Take the 2-minute tour ×
Stack Overflow is a question and answer site for professional and enthusiast programmers. It's 100% free, no registration required.

I am using a string as a lock and so want to ensure the object is a new instance. FindBugs complains because it's generally more efficient to define the string directly (with double quotes). My code looks like:

/** A lock for the list of inputs. */
@edu.umd.cs.findbugs.annotations.SuppressWarnings("DM_STRING_CTOR")
//We want a new String object here as this is a lock.
private final Object inputListLock = new String("inputListLock");

Am I doing something wrong here? The Eclipse FindBugs plugin is still reporting this as a problem:

Pattern id: DM_STRING_CTOR, type: Dm, category: PERFORMANCE

Using the java.lang.String(String) constructor wastes memory because the object so constructed will be functionally indistinguishable from the String passed as a parameter.  Just use the argument String directly.
share|improve this question
2  
Why not just solve the problem? –  musiKk Oct 20 '10 at 9:33
    
I was under the impression that replacing the new String("inputListLock") with "inputListLock" could potentially cause problems if "inputListLock" is used elsewhere. By defining the string as a new object I think it avoids this problem as there will then be two objects with the value "inputListLock". Maybe this is wrong? –  tttppp Oct 20 '10 at 9:40
    
Java internalizes strings and shares pointers from the string pool, this is why strings are immutable. You may not necessarily have the second object that you had hoped for ... good thing you didn't suppress the findbugs warning. –  crowne Oct 20 '10 at 10:04
    
What is the question about? Why does the Eclipse FindBugs plugin still complains despite the use of FindBugs @SuppressWarnings? Or what is the right way to do this? Or both? –  Pascal Thivent Oct 20 '10 at 10:14
1  
Ok, that was my initial understanding (and I think the current answers are not answering the question, or at least only partially). –  Pascal Thivent Oct 20 '10 at 10:40

3 Answers 3

Why not just declare the lock object as a new Object? You don't need to make it a String, since you don't do anything that requires the String-ness of the lock, and presumable you don't use it for anything other than locking.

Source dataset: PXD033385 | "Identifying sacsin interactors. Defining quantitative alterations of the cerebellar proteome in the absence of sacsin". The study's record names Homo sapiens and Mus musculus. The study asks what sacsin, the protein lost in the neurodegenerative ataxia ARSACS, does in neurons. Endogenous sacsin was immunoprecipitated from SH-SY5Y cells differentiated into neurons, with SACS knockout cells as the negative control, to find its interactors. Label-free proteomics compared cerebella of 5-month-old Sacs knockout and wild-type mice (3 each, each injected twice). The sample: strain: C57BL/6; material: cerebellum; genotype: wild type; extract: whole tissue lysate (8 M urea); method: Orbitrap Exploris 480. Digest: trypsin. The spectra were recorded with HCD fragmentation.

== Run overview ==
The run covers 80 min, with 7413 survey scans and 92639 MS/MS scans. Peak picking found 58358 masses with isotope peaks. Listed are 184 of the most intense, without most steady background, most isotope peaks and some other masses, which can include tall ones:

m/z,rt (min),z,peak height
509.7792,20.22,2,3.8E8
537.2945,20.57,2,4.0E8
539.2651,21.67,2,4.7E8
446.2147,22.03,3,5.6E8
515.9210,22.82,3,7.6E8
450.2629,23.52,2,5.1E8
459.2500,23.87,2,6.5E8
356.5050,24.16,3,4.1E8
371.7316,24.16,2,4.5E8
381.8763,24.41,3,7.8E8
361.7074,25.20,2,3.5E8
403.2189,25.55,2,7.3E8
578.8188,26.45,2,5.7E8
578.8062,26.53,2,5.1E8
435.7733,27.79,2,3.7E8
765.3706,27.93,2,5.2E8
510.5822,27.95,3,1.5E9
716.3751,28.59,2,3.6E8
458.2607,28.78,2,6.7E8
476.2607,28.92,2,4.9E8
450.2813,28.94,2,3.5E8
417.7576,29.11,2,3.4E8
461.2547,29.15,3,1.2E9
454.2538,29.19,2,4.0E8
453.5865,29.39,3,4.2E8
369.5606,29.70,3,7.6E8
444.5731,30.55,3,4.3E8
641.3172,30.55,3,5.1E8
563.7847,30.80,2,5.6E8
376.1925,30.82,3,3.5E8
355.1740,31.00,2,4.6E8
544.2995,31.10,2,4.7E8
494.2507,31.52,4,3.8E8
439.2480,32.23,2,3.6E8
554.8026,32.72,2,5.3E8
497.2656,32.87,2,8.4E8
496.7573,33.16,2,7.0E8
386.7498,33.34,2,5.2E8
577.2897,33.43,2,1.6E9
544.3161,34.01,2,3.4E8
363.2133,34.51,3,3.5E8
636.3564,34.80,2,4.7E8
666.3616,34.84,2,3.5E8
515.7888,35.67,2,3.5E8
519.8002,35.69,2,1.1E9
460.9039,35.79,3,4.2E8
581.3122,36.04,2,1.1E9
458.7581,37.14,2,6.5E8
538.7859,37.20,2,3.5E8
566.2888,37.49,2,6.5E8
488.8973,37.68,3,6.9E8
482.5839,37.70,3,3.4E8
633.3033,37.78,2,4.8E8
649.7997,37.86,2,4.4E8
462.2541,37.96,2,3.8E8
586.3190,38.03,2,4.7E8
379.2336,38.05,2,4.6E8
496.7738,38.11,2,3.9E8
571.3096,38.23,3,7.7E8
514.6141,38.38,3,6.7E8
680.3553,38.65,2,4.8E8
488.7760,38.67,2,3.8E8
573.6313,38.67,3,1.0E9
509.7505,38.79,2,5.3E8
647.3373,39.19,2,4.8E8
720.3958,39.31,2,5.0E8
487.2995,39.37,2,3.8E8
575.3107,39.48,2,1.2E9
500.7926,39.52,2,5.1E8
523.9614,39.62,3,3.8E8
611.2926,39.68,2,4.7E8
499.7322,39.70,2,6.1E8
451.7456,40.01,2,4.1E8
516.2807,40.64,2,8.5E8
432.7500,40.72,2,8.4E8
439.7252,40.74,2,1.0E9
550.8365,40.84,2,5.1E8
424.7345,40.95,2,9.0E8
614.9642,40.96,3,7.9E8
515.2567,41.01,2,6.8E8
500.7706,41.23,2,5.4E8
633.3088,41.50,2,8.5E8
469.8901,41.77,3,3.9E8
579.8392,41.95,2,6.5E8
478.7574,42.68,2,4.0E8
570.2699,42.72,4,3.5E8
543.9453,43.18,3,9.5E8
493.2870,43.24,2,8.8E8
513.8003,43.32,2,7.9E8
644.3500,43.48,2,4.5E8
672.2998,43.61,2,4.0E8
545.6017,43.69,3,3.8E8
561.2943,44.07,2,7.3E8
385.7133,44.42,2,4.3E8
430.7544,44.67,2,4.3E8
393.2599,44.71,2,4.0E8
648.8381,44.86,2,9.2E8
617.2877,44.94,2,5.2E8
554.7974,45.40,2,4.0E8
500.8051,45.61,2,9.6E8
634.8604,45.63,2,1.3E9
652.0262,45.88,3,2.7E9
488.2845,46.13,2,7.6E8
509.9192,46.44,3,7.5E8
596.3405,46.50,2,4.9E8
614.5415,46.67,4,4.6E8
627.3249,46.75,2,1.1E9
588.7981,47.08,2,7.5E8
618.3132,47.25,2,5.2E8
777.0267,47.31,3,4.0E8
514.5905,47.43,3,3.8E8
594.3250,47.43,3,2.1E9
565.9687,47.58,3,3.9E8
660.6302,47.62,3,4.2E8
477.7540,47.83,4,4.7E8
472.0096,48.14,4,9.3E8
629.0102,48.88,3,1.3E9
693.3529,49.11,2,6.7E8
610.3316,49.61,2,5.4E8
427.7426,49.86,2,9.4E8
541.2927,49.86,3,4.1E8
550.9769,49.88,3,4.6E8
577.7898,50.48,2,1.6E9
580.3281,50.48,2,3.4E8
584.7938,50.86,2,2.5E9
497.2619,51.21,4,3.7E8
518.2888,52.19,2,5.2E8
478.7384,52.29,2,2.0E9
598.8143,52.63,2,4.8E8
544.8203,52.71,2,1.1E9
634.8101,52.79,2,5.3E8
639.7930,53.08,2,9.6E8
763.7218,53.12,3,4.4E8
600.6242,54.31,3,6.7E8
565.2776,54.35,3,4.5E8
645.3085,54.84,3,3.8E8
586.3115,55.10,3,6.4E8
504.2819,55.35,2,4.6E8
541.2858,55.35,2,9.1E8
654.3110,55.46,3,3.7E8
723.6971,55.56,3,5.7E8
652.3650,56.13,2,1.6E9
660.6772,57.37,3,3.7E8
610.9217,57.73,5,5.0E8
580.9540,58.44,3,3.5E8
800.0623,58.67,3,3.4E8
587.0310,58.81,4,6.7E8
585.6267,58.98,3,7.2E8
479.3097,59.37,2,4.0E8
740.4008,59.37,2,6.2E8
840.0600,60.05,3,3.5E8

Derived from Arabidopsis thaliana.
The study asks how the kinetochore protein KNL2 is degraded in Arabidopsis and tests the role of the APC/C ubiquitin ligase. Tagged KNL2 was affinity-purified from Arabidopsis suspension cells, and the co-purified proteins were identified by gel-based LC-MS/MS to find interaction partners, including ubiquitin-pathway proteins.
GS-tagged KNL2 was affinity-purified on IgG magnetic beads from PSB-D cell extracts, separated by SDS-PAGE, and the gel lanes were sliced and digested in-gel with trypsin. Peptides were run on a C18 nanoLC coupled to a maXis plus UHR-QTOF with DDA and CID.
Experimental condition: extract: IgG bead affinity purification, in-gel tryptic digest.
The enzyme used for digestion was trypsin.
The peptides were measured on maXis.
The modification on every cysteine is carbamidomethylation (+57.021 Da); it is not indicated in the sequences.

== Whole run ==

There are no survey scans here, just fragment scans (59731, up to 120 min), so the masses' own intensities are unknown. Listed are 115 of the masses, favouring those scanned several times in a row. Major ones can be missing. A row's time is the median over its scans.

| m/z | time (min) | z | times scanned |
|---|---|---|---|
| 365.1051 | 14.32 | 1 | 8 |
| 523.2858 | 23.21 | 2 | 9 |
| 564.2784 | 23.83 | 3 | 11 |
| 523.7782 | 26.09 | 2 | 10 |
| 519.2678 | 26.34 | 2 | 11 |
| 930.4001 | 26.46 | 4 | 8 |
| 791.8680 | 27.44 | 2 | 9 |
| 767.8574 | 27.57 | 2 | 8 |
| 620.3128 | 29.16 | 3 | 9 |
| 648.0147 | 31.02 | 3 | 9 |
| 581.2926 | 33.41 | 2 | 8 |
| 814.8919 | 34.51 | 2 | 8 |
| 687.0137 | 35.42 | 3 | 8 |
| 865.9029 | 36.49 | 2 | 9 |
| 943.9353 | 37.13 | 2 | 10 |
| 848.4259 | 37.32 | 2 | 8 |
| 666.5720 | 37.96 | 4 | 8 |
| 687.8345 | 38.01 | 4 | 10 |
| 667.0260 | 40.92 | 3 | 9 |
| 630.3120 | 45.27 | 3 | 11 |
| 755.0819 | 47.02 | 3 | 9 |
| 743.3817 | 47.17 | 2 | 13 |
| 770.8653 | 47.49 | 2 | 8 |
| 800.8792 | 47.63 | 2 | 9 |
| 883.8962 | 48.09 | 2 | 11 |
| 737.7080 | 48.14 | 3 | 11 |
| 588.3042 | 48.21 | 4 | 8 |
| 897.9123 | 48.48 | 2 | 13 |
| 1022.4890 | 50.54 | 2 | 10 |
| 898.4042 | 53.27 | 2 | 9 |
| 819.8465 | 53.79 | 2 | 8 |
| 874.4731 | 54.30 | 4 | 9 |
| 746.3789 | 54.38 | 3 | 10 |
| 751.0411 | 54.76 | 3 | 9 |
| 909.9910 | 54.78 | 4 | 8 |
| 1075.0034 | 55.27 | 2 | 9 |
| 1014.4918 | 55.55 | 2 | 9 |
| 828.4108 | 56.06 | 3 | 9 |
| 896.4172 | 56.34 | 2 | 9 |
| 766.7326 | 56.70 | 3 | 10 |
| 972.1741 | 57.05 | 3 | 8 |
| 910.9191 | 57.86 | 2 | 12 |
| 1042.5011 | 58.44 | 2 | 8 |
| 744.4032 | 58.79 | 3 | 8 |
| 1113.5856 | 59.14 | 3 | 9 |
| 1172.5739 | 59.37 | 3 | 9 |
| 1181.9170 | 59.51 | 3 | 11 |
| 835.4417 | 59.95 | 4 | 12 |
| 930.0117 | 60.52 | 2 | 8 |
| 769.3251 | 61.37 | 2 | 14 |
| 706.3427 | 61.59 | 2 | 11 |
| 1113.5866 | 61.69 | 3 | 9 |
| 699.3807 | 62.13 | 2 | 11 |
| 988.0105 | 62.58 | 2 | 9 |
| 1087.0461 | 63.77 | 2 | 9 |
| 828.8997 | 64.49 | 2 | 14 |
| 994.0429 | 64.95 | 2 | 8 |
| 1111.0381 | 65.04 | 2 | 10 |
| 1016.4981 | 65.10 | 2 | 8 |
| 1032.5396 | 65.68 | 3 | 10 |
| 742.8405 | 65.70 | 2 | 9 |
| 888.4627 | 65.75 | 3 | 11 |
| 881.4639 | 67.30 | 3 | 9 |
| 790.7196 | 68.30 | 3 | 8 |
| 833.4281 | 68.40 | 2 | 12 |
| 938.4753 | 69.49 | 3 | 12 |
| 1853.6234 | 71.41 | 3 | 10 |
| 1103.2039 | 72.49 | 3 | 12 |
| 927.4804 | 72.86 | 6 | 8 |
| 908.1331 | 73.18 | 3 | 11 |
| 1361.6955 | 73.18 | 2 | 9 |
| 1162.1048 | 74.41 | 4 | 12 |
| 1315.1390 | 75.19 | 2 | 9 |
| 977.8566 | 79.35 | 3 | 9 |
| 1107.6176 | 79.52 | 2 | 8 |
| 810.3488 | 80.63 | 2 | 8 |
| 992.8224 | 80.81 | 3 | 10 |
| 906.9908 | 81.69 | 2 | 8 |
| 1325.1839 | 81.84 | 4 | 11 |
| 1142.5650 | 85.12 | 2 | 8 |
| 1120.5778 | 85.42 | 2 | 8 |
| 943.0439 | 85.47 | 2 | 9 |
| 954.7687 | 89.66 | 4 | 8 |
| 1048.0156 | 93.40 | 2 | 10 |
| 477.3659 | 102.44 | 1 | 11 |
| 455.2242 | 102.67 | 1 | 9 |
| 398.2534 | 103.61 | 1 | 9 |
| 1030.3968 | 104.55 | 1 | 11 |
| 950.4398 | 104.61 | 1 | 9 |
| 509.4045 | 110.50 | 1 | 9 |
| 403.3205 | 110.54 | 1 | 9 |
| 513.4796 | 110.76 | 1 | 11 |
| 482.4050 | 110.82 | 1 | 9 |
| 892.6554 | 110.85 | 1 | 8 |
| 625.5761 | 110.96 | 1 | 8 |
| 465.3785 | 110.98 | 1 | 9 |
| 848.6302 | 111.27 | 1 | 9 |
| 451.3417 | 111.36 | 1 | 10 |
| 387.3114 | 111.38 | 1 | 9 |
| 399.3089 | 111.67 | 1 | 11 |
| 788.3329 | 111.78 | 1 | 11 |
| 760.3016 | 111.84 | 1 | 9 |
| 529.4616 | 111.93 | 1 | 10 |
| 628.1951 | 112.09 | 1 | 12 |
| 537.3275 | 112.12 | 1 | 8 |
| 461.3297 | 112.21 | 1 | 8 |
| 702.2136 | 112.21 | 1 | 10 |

Without seeing the rest of your code I can hazard a guess that you're locking on access to a list of some kind. You could use the list itself as the lock object. If it's private then there is no chance that someone else will cause a deadlock.

share|improve this answer

The normal idiom is to do this:

private final Object inputListLock = new Object();

which saves space (relative to new String("someLock")) and gets rid of the pesky PMD warning. But if you really want the lock to be a String, there are other ways to create a copy of a String that PMD is unlikely to object to; e.g.

private final Object inputListLock = "some".concat("Lock");

(Note that "someLock".concat("") doesn't actually create a new String!)

share|improve this answer
up vote 1 down vote accepted

Ok, so although both the other answers were interesting and useful (+1 for both), I didn't end up changing the code and I'm going to accept my own answer. To satisfy FindBugs I moved the annotation from the member variable to the surrounding class.

I've looked for some time but I haven't found any information suggesting that the SuppressWarnings may only be applied to classes and methods. Neither have I found any examples of it being applied to member variables. So though this solution works I don't know that it's the 'right' solution (maybe there's still something wrong with my FindBugs/Eclipse setup for example).

share|improve this answer

Your Answer

 
discard

By posting your answer, you agree to the privacy policy and terms of service.

Not the answer you're looking for? Browse other questions tagged or ask your own question.